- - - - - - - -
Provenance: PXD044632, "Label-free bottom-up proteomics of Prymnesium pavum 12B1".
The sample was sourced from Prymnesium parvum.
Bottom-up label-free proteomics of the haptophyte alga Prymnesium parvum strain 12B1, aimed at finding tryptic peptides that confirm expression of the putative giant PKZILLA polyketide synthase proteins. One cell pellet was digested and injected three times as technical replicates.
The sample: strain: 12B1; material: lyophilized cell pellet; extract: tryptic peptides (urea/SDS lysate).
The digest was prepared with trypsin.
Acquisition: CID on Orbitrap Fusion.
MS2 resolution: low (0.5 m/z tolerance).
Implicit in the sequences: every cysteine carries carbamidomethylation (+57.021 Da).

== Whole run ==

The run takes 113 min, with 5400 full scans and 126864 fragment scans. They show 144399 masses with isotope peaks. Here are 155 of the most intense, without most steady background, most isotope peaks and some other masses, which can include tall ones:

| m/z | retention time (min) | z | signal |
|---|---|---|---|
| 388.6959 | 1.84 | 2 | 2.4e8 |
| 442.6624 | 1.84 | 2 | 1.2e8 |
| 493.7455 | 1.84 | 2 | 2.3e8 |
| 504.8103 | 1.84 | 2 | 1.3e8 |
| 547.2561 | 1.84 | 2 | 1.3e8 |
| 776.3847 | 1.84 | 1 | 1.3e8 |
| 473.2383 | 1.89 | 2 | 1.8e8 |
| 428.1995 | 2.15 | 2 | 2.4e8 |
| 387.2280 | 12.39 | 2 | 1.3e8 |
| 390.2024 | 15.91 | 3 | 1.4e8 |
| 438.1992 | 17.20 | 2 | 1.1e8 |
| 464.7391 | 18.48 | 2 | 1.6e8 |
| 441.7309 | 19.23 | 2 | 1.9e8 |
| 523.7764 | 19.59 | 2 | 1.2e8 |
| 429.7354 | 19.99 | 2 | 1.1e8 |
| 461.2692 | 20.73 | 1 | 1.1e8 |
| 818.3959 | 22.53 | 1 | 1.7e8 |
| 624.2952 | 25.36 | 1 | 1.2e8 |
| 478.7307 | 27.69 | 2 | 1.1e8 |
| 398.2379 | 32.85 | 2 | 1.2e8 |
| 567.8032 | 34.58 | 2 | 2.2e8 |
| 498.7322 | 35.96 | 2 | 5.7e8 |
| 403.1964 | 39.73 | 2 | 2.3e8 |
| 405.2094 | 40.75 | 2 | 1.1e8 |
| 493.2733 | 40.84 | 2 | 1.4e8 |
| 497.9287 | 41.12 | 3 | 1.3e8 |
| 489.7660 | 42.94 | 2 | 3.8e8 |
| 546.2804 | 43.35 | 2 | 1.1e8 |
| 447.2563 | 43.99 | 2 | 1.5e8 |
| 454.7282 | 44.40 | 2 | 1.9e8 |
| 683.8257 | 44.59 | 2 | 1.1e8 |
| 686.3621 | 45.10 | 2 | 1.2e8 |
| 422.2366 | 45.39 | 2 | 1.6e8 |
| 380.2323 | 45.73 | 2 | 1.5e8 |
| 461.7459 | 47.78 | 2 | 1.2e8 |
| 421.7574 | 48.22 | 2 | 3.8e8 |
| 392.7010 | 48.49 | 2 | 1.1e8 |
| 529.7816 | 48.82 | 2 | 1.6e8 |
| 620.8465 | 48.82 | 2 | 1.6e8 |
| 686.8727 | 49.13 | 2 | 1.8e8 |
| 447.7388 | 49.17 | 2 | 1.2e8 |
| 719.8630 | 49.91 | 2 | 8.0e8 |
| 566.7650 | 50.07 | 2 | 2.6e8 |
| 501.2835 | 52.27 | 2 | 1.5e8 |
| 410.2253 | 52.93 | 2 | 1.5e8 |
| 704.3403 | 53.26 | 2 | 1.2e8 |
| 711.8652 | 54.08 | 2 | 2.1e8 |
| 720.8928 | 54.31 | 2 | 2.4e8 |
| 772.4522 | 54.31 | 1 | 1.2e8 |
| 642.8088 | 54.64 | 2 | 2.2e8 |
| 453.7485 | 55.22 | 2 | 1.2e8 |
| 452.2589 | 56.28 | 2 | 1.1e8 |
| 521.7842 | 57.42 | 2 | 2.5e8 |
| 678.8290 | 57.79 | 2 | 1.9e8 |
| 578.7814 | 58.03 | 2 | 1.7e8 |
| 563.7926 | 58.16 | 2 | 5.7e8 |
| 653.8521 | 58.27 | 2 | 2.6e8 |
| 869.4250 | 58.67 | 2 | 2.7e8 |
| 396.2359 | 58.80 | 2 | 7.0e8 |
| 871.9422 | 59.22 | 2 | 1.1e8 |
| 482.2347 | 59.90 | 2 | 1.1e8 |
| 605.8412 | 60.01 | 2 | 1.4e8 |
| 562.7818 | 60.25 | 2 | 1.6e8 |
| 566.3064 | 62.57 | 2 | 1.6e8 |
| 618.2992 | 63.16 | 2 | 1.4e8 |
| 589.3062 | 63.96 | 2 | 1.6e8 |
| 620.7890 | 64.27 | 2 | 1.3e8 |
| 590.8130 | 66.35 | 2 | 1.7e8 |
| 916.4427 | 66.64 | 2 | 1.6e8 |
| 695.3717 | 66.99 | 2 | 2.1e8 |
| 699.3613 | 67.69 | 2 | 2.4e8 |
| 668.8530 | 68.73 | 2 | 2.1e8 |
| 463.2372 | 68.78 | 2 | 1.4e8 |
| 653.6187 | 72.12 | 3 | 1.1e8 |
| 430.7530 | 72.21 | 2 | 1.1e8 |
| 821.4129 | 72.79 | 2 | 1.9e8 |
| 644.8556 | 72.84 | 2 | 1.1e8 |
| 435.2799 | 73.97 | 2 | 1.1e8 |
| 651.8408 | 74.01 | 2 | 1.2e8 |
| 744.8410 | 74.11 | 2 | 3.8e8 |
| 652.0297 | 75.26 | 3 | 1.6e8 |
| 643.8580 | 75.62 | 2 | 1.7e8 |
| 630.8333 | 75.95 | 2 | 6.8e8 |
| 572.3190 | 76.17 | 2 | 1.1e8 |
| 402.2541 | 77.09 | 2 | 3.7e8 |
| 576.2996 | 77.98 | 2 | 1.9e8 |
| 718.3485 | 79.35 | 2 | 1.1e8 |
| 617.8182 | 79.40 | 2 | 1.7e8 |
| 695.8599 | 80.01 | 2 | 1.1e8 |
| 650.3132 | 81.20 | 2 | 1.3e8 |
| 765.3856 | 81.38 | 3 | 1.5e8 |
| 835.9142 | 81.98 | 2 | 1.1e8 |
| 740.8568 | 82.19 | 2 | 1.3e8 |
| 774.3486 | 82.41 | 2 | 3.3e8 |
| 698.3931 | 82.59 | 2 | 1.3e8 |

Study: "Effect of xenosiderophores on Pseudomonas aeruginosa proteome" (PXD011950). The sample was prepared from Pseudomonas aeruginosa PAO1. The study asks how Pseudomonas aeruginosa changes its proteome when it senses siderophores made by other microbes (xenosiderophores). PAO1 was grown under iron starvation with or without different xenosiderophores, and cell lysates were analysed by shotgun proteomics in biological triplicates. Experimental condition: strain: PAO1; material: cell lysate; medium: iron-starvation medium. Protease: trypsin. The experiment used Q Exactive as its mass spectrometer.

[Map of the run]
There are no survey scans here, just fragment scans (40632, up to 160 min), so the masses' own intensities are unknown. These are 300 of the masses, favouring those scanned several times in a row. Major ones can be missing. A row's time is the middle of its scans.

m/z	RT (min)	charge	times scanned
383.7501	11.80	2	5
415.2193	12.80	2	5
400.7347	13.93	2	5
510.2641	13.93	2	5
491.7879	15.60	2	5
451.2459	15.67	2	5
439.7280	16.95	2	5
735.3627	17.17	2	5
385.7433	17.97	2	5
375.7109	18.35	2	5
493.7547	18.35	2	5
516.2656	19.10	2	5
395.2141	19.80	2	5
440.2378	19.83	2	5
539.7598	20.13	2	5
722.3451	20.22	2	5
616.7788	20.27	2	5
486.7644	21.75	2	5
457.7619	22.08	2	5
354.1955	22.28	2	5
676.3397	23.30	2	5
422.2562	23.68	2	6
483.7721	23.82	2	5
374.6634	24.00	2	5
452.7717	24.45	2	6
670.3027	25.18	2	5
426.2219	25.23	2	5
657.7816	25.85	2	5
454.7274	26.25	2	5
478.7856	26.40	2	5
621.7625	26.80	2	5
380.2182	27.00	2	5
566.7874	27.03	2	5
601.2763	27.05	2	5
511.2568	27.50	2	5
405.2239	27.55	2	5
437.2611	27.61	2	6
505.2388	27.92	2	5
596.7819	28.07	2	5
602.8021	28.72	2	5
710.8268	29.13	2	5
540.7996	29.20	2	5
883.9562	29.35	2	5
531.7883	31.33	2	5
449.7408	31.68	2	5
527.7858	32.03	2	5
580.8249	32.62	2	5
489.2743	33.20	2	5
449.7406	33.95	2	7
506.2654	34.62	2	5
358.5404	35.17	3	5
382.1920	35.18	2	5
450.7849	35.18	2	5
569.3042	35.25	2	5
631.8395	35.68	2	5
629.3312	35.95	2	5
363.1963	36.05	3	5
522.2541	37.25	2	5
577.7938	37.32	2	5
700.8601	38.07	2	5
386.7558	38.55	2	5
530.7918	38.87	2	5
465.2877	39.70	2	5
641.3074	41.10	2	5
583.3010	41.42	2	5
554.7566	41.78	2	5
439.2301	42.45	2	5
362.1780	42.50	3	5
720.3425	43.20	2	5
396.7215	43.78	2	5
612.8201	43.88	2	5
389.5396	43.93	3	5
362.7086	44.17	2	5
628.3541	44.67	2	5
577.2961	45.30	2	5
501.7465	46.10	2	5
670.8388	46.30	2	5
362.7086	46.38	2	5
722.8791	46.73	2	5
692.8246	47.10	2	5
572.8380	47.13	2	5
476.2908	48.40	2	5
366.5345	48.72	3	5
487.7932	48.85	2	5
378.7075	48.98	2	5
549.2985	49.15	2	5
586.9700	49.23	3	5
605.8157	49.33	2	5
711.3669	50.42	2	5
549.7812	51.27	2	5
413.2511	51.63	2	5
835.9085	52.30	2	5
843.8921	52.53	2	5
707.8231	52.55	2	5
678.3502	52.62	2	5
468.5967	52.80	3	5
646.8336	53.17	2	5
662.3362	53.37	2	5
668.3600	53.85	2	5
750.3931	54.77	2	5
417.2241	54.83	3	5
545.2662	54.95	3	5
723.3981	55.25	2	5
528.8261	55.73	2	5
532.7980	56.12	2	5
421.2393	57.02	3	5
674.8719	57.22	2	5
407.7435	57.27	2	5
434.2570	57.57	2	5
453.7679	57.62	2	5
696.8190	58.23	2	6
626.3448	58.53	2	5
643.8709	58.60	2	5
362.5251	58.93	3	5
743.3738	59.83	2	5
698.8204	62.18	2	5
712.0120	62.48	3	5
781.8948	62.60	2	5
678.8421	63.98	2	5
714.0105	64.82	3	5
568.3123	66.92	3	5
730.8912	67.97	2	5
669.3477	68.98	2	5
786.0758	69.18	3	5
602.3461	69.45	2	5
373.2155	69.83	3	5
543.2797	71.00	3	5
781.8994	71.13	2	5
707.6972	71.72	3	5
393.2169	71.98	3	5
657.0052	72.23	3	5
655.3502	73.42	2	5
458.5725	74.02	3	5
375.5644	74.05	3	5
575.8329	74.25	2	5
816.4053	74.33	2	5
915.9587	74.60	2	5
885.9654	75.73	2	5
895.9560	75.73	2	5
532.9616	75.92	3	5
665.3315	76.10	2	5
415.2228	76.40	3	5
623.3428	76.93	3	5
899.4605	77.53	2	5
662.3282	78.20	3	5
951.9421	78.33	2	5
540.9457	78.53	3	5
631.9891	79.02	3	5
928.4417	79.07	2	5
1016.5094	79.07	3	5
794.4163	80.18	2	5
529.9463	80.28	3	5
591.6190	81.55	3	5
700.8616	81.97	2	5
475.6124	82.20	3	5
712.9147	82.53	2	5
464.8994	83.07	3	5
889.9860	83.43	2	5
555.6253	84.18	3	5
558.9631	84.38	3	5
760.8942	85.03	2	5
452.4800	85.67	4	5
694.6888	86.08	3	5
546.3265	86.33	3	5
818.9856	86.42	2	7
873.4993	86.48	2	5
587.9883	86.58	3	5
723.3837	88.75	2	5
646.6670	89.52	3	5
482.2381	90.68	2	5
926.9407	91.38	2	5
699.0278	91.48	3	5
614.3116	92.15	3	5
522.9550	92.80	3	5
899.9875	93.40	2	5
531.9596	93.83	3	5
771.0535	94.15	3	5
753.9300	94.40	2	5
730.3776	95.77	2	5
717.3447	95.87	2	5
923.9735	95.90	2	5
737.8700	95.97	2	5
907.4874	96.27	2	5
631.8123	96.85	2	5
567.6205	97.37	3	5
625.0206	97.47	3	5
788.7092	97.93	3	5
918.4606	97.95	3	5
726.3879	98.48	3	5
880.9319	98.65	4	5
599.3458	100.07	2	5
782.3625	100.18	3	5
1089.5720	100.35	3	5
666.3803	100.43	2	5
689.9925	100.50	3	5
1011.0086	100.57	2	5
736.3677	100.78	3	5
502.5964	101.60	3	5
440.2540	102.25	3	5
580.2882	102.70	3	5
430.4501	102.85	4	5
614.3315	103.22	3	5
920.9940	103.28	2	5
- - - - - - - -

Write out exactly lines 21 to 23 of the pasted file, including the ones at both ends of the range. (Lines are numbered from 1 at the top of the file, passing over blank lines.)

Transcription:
| 387.2280 | 12.39 | 2 | 1.3e8 |
| 390.2024 | 15.91 | 3 | 1.4e8 |
| 438.1992 | 17.20 | 2 | 1.1e8 |